Leibovitz pawns her life's work to raise $16m

Portrait photographer forced to mortgage rights to her art as financial turmoil takes its toll

Pity the struggling rich who find that their swaggering homes no longer have the value necessary to help them raise more cash when suddenly they need it. But for some there is salvation. There are certain institutions out there interested in taking something else as collateral for new loans: art.

You are particularly blessed if you not only collect important art – it has to be good stuff, not your great aunt's oils languishing in the attic – but are the creator of it. Just ask Annie Leibovitz, the portrait photographer whose clients have included Walt Disney and Vanity Fair, but who has apparently hit the financial shoals.

She may be one of the most successful commercial photographers of her time but, over the past several months, Leibovitz has reportedly gone to an institution called Art Capital in Manhattan for loans totalling no less than $15.5m (£10.8m). Whatever outstanding bills she has, they are apparently considerable.

It is the nature of her loan agreement that will get the art world all a-twitter, however. For sure, she began by doing the traditional thing, offering properties as collateral, including her country home in upstate New York as well as town houses in Greenwich Village. But then she was forced to mortgage something else – at least for the life of the loans – all the rights to her photographs, those already taken and even those she will take in the future.

The loans-for-art market is not one that is widely known about beyond tight circles. "It's very discreet," Ian Peck, co-owner of Art Capital, told The New York Times, which published an exposé yesterday. Another prominent New Yorker who has resorted to pawning his artworks is the film director and property developer Julian Schnabel, who has stretched his own resources building a gaudy-pink apartment complex in the West Village known as Palazzo Chupi.

That art – some art, at least – is retaining its value where other commodities, including bricks and mortar, are not, has been confirmed, at least so far, by this week's auction in Paris of the Yves Saint Laurent collection. Takings on the first night were €206m (£183m). Elsewhere, however, there are fears that sudden dispersals of collections by cash-hungry galleries and museums could depress values in this market also.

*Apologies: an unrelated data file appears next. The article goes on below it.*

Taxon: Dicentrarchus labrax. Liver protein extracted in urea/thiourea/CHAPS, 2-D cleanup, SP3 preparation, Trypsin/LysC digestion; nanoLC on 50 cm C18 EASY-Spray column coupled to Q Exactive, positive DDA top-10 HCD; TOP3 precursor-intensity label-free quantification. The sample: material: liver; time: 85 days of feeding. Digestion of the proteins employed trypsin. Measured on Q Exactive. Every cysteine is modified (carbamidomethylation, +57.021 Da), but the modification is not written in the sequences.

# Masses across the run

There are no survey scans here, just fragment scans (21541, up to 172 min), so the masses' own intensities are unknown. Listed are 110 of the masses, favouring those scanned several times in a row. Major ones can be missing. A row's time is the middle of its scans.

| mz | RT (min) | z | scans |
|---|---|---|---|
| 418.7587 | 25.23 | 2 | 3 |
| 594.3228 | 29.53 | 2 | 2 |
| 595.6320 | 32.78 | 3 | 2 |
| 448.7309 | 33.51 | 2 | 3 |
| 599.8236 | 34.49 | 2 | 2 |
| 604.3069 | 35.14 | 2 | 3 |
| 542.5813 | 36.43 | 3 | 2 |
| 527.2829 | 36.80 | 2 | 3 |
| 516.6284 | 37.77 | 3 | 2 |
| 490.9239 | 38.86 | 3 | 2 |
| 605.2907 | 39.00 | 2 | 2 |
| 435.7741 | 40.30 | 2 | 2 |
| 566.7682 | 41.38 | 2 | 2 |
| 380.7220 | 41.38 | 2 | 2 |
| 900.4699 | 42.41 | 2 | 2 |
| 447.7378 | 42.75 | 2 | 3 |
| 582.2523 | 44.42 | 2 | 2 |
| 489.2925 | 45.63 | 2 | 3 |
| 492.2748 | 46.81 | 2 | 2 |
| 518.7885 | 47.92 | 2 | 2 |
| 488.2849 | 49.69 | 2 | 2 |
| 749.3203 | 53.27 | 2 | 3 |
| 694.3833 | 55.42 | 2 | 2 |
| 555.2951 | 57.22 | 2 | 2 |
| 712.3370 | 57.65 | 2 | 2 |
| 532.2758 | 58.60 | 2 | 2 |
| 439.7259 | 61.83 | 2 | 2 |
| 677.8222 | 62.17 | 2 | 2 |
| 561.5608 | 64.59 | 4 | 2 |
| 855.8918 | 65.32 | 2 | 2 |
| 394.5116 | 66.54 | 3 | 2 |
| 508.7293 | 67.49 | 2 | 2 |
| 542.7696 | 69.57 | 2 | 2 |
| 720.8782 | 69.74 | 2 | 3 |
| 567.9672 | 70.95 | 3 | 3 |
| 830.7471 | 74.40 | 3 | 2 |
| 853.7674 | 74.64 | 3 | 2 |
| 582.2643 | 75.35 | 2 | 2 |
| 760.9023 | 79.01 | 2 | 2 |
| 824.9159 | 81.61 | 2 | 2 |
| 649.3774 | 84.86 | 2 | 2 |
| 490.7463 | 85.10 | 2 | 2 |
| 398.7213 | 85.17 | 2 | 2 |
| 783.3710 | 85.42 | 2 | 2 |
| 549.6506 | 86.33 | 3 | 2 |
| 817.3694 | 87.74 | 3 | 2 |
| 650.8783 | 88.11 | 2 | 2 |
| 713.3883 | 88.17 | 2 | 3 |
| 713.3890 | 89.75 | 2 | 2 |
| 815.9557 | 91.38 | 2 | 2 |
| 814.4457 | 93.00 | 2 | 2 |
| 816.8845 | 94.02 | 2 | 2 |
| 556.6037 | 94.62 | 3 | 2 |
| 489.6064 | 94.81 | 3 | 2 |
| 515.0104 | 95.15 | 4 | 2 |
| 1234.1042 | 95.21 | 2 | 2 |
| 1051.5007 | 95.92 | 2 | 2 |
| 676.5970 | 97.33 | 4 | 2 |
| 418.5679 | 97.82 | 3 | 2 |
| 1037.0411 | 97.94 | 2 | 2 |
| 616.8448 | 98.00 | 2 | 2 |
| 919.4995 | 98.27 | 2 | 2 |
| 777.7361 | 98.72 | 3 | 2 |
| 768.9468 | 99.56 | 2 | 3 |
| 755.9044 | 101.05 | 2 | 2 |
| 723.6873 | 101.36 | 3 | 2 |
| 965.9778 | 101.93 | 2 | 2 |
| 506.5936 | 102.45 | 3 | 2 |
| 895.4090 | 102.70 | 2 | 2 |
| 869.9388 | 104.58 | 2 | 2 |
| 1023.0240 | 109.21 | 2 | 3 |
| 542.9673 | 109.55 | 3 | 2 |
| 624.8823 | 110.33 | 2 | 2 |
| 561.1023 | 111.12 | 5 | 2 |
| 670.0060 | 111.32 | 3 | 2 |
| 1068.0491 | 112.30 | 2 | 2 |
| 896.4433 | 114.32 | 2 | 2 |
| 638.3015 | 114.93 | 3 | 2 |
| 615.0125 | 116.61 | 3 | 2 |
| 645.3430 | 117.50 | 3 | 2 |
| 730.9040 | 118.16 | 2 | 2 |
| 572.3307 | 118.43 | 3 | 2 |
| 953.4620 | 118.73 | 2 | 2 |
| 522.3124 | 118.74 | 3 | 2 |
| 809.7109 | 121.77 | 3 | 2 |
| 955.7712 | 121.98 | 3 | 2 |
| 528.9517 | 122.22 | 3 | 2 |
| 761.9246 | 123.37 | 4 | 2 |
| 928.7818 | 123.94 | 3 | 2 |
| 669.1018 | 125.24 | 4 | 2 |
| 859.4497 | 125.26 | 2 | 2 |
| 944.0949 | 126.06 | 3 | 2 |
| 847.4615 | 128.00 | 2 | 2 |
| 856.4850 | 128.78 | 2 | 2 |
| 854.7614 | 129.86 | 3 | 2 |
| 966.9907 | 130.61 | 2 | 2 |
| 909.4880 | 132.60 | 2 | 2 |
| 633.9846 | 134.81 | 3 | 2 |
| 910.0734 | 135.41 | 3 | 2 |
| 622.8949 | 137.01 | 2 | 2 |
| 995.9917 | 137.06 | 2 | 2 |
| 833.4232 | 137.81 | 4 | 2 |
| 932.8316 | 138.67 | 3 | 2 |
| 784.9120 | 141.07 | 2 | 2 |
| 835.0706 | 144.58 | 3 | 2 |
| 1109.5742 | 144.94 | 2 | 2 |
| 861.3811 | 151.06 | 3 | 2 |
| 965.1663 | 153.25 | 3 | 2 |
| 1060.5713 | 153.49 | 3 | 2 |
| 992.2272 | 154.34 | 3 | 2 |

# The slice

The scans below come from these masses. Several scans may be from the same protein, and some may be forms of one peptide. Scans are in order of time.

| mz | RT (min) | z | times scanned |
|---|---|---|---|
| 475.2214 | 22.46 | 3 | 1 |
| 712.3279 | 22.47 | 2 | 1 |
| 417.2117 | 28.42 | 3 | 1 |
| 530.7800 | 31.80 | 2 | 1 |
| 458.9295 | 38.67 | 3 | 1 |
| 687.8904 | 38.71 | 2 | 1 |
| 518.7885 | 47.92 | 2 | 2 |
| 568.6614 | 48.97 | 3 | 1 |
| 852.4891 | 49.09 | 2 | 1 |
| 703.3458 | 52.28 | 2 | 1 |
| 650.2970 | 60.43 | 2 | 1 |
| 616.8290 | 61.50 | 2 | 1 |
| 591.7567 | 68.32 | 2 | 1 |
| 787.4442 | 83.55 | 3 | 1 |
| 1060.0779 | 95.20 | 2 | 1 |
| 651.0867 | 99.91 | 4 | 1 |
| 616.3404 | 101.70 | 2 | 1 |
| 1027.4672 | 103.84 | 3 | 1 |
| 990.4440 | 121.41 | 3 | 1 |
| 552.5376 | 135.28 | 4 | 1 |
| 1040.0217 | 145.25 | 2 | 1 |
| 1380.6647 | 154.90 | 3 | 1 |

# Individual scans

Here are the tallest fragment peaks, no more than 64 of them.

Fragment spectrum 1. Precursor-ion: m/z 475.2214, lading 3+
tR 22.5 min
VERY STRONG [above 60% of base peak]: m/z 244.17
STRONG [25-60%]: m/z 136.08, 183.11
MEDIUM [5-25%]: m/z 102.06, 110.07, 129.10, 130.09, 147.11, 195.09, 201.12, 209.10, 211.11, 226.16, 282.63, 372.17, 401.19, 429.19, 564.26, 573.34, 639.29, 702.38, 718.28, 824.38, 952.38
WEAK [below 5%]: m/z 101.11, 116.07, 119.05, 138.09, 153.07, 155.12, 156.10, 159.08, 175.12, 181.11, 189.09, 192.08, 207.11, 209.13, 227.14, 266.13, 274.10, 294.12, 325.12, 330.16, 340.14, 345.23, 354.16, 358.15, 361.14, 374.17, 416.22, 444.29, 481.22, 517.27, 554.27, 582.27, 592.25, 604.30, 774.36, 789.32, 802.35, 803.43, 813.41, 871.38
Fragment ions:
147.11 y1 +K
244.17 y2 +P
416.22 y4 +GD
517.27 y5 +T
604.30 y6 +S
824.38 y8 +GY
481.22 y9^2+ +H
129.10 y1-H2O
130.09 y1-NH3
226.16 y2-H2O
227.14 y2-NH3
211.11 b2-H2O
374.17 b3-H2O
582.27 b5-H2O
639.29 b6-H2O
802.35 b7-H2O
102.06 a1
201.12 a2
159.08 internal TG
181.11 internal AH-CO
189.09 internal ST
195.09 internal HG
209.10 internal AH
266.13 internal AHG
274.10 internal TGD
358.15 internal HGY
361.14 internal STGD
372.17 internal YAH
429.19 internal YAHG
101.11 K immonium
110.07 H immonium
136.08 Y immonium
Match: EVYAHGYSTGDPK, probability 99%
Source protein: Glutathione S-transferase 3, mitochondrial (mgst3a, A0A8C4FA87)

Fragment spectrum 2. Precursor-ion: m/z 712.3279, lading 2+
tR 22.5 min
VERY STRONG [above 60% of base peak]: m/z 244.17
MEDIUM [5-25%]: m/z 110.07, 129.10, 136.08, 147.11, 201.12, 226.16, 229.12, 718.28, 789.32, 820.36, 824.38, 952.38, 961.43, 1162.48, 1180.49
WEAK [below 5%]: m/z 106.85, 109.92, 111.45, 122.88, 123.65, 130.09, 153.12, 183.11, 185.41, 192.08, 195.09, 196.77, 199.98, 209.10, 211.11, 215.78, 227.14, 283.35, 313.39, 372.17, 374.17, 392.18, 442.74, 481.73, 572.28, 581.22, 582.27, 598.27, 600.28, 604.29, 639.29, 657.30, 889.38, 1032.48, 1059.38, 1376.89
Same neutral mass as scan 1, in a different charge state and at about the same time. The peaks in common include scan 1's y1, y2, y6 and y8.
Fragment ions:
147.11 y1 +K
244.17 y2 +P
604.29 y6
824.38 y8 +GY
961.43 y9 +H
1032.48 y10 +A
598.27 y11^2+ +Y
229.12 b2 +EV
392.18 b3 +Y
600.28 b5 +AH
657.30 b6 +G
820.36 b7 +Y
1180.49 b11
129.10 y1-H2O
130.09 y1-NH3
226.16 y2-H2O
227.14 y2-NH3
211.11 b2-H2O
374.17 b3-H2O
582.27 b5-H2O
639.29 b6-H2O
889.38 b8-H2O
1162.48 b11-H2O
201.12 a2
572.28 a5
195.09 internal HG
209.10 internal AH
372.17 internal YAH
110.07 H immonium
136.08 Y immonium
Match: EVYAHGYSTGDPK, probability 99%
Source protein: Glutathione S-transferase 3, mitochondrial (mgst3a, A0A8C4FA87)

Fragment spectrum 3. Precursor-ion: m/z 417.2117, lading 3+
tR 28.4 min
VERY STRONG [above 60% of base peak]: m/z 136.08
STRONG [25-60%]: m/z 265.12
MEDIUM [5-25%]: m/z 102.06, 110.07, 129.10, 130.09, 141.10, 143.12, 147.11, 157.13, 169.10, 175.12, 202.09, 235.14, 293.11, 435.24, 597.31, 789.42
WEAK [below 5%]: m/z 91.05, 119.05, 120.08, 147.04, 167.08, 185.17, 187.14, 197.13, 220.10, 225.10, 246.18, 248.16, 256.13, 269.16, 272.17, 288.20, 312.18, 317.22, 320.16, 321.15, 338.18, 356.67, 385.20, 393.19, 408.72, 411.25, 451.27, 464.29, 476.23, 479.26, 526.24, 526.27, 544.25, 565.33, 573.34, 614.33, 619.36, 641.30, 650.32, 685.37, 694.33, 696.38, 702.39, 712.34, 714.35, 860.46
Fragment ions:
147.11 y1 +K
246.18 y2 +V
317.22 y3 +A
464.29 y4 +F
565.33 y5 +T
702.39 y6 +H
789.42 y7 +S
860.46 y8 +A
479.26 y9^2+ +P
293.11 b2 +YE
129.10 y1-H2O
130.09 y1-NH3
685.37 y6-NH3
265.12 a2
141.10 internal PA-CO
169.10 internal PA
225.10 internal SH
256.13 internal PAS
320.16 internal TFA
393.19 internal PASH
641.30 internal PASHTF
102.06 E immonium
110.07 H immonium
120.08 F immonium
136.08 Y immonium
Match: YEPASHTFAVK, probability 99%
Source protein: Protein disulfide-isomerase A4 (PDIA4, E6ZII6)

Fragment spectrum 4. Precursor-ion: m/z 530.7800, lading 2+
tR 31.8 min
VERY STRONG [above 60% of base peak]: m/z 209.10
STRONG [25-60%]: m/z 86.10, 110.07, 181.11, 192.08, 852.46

For now, though, business is good at Art Capital, which expects to make art-secured loans of about $120m this year, compared with $80m last year. It has rivals who also report good times. At Art Finance Partners, also in Manhattan, there has been a 40 per jump in loan requests in the past six months.

Think of the art market and revered names such as Sotheby's and Christies come up. But where Leibovitz and Mr Schnabel have chosen to tread is a good deal less genteel. These institutions are entirely legitimate, but some might call them loan sharks, or if not that glorified pawn shops. Art Capital, for example, will make loans of $500,000 or more at interest rates of between 6 per cent and 16 per cent.

Most important to remember is this: default on your payments and those precious masterpieces – or, in the case of Leibovitz, those famous photographs (including, one assumes, some of the Queen) – will no longer belong to you. Indeed, the offices of Art Capital are hung with canvasses that clients have been forced to surrender and are now subject to sale. A Rubens here, two Warhols there and, around the corner, one Rodriguez.

Reporting Leibovitz's dealings with Art Capital, The New York Times quotes loan documents filed at the City Register's Office saying that she had signed over "copyrights ... photographic negatives ... contract rights" existing or to be created in the future, to secure loans first of $5m last autumn and then a second $10.5m tranche in December. The money will in part go towards consolidating existing mortgages on her city homes.

The news of her dealings appeared to confirm rumours that Leibovitz was on the financial ropes.

Recent stresses for the photographer have included huge costs associated with an elaborate studio in Chelsea, Manhattan, that she has since relinquished, and the death of her former partner, Susan Sontag, and the responsibilities of raising her children. She has also had to deal with lawsuits filed against her by a lighting company and stylist for about $700,000.